Sunday, July 8, 2012
A Mannerism Of The Mind: John Hale About El Greco; A Pinch of Blake
Of this painting, the eminent historian John Hale-- a worthy successor to Burckhardt and Huizinga-- wrote: "It is a dazzling technical virtuosity. But this is a Mannerism of the mind, not of ingenious rule-breaking or a search for novelty, a style without a dominating source and which could have no progeny" (page 326 of The Civilization of Europe in the Renaissance, one of my touchstones for understanding that place at that time; published in 1993, the book won awards from the Royal Society of Literature and Time-Life).
For grand pronouncements such as this, I love Hale's work. I love the firm assurance that brooks no retort, the god's-eye view, the sense of doors properly opened and closed, indeed of door-frames finely measured, angled and planed...and yet, and yet...the very finality of the assertion starts to bend and elongate (like an El Greco figure!) under closer inspection, does it not?
What--I ask myself--is a "Mannerism of the mind," as opposed to, say, a Mannerism of the heart or a Mannerism of the body? Or, alternatively, whose mind: that of the painter, that of the viewer (the intended original audience at the monastery in Toledo, or today's in the museum in Madrid), that of the critic (the critic at the time, the critic re-discovering El Greco in the 19th century, the critic writing today)?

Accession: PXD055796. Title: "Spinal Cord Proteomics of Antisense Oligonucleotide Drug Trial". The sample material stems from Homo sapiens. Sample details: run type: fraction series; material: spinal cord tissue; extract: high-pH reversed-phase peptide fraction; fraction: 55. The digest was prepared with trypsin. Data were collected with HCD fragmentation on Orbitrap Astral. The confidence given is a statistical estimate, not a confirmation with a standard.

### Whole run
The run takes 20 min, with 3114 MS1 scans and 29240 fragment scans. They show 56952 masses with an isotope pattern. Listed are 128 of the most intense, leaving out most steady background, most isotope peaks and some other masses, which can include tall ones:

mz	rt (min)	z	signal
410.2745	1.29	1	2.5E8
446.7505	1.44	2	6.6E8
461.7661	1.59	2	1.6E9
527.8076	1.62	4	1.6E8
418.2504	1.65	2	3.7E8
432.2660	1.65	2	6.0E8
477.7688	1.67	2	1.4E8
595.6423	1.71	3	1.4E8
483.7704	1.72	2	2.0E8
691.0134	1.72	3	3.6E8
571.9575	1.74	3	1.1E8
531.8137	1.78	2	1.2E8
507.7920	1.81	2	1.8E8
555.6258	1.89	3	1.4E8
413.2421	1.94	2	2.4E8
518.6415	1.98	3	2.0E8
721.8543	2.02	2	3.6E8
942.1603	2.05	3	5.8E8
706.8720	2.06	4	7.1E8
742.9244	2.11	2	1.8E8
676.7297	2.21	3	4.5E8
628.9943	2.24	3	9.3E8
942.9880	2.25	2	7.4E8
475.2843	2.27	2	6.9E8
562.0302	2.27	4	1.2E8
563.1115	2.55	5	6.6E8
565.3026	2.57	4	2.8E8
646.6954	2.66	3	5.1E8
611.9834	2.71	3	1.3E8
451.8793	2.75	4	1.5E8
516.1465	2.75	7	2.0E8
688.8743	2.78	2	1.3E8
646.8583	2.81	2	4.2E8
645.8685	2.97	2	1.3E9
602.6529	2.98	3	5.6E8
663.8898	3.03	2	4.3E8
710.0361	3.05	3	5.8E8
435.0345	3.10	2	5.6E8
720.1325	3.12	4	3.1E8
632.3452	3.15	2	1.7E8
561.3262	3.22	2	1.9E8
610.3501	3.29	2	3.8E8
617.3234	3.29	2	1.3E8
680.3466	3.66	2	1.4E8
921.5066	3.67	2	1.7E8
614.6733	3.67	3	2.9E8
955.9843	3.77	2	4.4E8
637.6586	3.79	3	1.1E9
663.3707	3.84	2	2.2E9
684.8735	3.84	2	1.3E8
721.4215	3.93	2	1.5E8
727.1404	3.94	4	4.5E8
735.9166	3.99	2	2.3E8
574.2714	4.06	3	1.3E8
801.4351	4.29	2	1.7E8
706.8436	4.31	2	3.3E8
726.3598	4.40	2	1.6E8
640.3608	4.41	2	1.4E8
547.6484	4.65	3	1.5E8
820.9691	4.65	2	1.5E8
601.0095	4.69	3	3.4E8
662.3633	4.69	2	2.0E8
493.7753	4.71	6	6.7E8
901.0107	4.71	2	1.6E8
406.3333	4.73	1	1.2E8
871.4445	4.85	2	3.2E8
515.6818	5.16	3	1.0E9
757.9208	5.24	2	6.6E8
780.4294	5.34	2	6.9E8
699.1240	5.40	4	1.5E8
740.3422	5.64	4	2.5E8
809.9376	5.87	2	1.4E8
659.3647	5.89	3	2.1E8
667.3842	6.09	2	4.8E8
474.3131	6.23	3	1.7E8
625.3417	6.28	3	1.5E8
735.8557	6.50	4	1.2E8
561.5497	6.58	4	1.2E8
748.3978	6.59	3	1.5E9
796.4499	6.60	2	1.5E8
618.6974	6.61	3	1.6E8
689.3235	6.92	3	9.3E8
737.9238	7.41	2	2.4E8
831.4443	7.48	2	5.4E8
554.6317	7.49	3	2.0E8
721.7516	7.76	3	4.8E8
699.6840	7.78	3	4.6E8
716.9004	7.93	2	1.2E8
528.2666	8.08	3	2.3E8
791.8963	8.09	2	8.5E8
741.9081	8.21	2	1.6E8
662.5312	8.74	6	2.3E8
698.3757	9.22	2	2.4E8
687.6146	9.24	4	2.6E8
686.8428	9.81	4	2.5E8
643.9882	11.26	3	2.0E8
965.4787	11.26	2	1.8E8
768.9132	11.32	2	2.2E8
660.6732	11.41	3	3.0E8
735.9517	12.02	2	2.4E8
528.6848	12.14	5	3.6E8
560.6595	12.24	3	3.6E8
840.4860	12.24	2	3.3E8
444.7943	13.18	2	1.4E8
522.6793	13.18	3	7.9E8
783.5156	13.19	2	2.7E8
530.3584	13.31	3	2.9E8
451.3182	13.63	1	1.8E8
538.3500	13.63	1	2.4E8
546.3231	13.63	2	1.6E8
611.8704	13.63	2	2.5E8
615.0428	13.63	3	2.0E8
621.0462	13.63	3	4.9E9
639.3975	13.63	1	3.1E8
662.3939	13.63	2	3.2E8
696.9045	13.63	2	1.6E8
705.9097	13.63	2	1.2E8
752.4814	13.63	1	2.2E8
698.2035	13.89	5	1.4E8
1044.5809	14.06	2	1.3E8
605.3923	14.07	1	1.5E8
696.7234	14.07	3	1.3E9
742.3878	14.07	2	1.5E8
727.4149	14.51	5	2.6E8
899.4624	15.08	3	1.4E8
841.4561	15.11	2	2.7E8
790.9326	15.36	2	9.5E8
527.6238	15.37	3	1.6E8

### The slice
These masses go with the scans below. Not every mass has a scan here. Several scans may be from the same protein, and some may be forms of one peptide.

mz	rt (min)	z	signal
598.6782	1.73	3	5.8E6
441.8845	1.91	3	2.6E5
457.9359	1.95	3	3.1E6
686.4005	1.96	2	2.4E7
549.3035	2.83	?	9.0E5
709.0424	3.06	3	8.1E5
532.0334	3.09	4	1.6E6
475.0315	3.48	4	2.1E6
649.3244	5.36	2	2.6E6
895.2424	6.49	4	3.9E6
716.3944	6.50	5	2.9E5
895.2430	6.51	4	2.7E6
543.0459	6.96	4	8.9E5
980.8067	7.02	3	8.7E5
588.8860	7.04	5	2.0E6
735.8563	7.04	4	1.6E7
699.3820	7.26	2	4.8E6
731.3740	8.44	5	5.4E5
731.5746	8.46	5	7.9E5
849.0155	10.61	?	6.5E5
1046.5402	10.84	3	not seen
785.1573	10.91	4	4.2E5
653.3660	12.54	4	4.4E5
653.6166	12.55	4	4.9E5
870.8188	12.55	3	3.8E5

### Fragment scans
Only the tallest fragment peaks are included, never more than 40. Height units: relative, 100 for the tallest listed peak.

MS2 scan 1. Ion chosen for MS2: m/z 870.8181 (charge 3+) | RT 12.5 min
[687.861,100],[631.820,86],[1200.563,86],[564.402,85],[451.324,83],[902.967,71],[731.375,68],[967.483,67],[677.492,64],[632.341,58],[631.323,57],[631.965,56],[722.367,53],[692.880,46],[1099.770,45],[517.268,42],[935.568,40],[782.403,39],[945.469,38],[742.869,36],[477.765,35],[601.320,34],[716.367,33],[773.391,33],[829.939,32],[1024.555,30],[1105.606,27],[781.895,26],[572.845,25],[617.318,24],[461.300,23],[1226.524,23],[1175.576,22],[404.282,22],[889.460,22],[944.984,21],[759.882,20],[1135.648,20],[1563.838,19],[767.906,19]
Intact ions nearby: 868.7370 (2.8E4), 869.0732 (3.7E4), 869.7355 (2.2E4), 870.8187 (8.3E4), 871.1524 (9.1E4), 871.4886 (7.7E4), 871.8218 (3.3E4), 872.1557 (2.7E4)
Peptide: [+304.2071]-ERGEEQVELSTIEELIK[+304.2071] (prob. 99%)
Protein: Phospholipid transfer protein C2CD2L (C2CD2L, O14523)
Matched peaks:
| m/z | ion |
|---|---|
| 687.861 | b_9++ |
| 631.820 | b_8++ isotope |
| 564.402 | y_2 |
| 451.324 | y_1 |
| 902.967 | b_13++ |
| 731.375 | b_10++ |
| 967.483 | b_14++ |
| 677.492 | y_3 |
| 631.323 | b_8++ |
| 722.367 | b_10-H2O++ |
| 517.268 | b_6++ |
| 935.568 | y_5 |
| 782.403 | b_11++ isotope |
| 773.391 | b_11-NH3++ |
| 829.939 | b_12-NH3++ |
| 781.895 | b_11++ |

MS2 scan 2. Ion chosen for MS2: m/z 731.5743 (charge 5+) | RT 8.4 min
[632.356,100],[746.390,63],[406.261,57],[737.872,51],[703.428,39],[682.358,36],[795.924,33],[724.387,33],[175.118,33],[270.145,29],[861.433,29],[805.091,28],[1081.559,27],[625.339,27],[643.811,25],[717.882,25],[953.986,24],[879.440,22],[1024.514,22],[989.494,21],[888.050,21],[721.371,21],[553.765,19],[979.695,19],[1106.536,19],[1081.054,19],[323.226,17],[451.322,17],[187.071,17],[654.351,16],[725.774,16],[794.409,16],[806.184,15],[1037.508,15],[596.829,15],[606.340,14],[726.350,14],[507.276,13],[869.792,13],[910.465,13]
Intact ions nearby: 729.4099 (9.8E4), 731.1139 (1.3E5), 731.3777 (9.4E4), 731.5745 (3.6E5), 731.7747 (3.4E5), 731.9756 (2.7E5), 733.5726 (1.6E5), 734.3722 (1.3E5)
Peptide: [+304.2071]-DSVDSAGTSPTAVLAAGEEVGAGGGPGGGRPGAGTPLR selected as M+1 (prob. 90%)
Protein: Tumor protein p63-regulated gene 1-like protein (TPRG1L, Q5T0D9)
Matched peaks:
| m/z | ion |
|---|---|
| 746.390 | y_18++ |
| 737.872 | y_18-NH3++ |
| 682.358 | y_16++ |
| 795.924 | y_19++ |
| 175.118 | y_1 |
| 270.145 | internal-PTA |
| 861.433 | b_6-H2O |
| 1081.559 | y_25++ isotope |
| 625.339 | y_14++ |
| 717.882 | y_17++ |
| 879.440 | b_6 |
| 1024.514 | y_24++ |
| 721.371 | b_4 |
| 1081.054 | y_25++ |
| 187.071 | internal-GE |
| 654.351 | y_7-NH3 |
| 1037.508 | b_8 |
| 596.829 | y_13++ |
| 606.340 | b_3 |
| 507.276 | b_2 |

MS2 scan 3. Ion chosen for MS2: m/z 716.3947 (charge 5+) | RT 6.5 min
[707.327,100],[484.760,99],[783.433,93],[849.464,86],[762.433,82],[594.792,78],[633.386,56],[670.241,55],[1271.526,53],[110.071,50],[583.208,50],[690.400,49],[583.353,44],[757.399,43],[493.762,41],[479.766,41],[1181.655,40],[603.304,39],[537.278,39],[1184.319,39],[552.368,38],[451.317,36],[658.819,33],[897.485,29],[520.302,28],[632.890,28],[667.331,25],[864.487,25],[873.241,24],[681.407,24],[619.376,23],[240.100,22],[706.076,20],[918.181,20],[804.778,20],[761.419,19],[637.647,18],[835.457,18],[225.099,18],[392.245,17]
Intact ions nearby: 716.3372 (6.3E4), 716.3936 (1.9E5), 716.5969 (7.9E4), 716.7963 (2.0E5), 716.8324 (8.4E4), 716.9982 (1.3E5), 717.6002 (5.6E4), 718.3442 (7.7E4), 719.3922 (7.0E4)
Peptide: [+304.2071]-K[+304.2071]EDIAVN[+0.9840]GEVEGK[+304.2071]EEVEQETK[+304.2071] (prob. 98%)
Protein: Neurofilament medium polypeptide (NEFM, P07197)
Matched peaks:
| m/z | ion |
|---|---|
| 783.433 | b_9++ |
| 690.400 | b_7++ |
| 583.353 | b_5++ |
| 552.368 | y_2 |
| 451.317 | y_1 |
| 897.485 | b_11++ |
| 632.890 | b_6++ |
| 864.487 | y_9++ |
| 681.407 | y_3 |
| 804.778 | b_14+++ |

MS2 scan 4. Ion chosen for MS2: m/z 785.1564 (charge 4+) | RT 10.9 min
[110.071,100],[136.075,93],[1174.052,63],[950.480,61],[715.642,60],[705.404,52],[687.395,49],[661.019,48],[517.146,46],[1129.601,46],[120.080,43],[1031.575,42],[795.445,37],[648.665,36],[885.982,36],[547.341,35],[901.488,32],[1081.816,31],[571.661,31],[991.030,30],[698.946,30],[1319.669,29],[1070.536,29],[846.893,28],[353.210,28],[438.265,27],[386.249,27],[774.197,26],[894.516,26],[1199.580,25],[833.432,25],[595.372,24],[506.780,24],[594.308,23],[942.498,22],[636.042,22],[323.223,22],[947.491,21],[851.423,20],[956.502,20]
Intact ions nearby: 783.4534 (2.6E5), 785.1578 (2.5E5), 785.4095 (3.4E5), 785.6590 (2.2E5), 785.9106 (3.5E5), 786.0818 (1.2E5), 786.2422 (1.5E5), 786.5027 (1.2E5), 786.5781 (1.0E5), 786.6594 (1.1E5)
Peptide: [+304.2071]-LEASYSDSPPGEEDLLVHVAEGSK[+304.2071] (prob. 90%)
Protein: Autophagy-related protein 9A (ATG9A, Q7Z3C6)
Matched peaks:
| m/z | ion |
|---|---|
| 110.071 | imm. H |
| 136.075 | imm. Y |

What, I murmur: no ingenious rule-breaking, no search for novelty? But what had driven El Greco from Venetian Crete to Rome, and thence to Toledo if not his deep desire to break free of first Byzantine and then Italianate artistic rules? Others, some known to El Greco, shared his iconoclastic desires: Pontormo (I think), surely Parmigianino and Tintoretto. And the doom-laden, definitive claim that there not only were no progeny, but that there could not be any--?...even allowing the simple declarative, one ought to note that the offspring of aesthetic invention sometimes skip (many) generations: El Greco's role as progenitor was acknowledged by (among others)Cezanne and Picasso, presumably also by Dali and the other Surrealists.
My point though is not to flyspeck the powerful and enduring work of an expert such as Hale, but to force myself as a reader to slow down and scrutinize the struts and props beneath the carapace of authority, to question my own understanding, to query even the most persuasive of statements-- especially when I need only bend my vision to the image or text being critiqued. To quote Blake (another mannerist ill-understood in his own time): "As the eye is formed, such are its powers."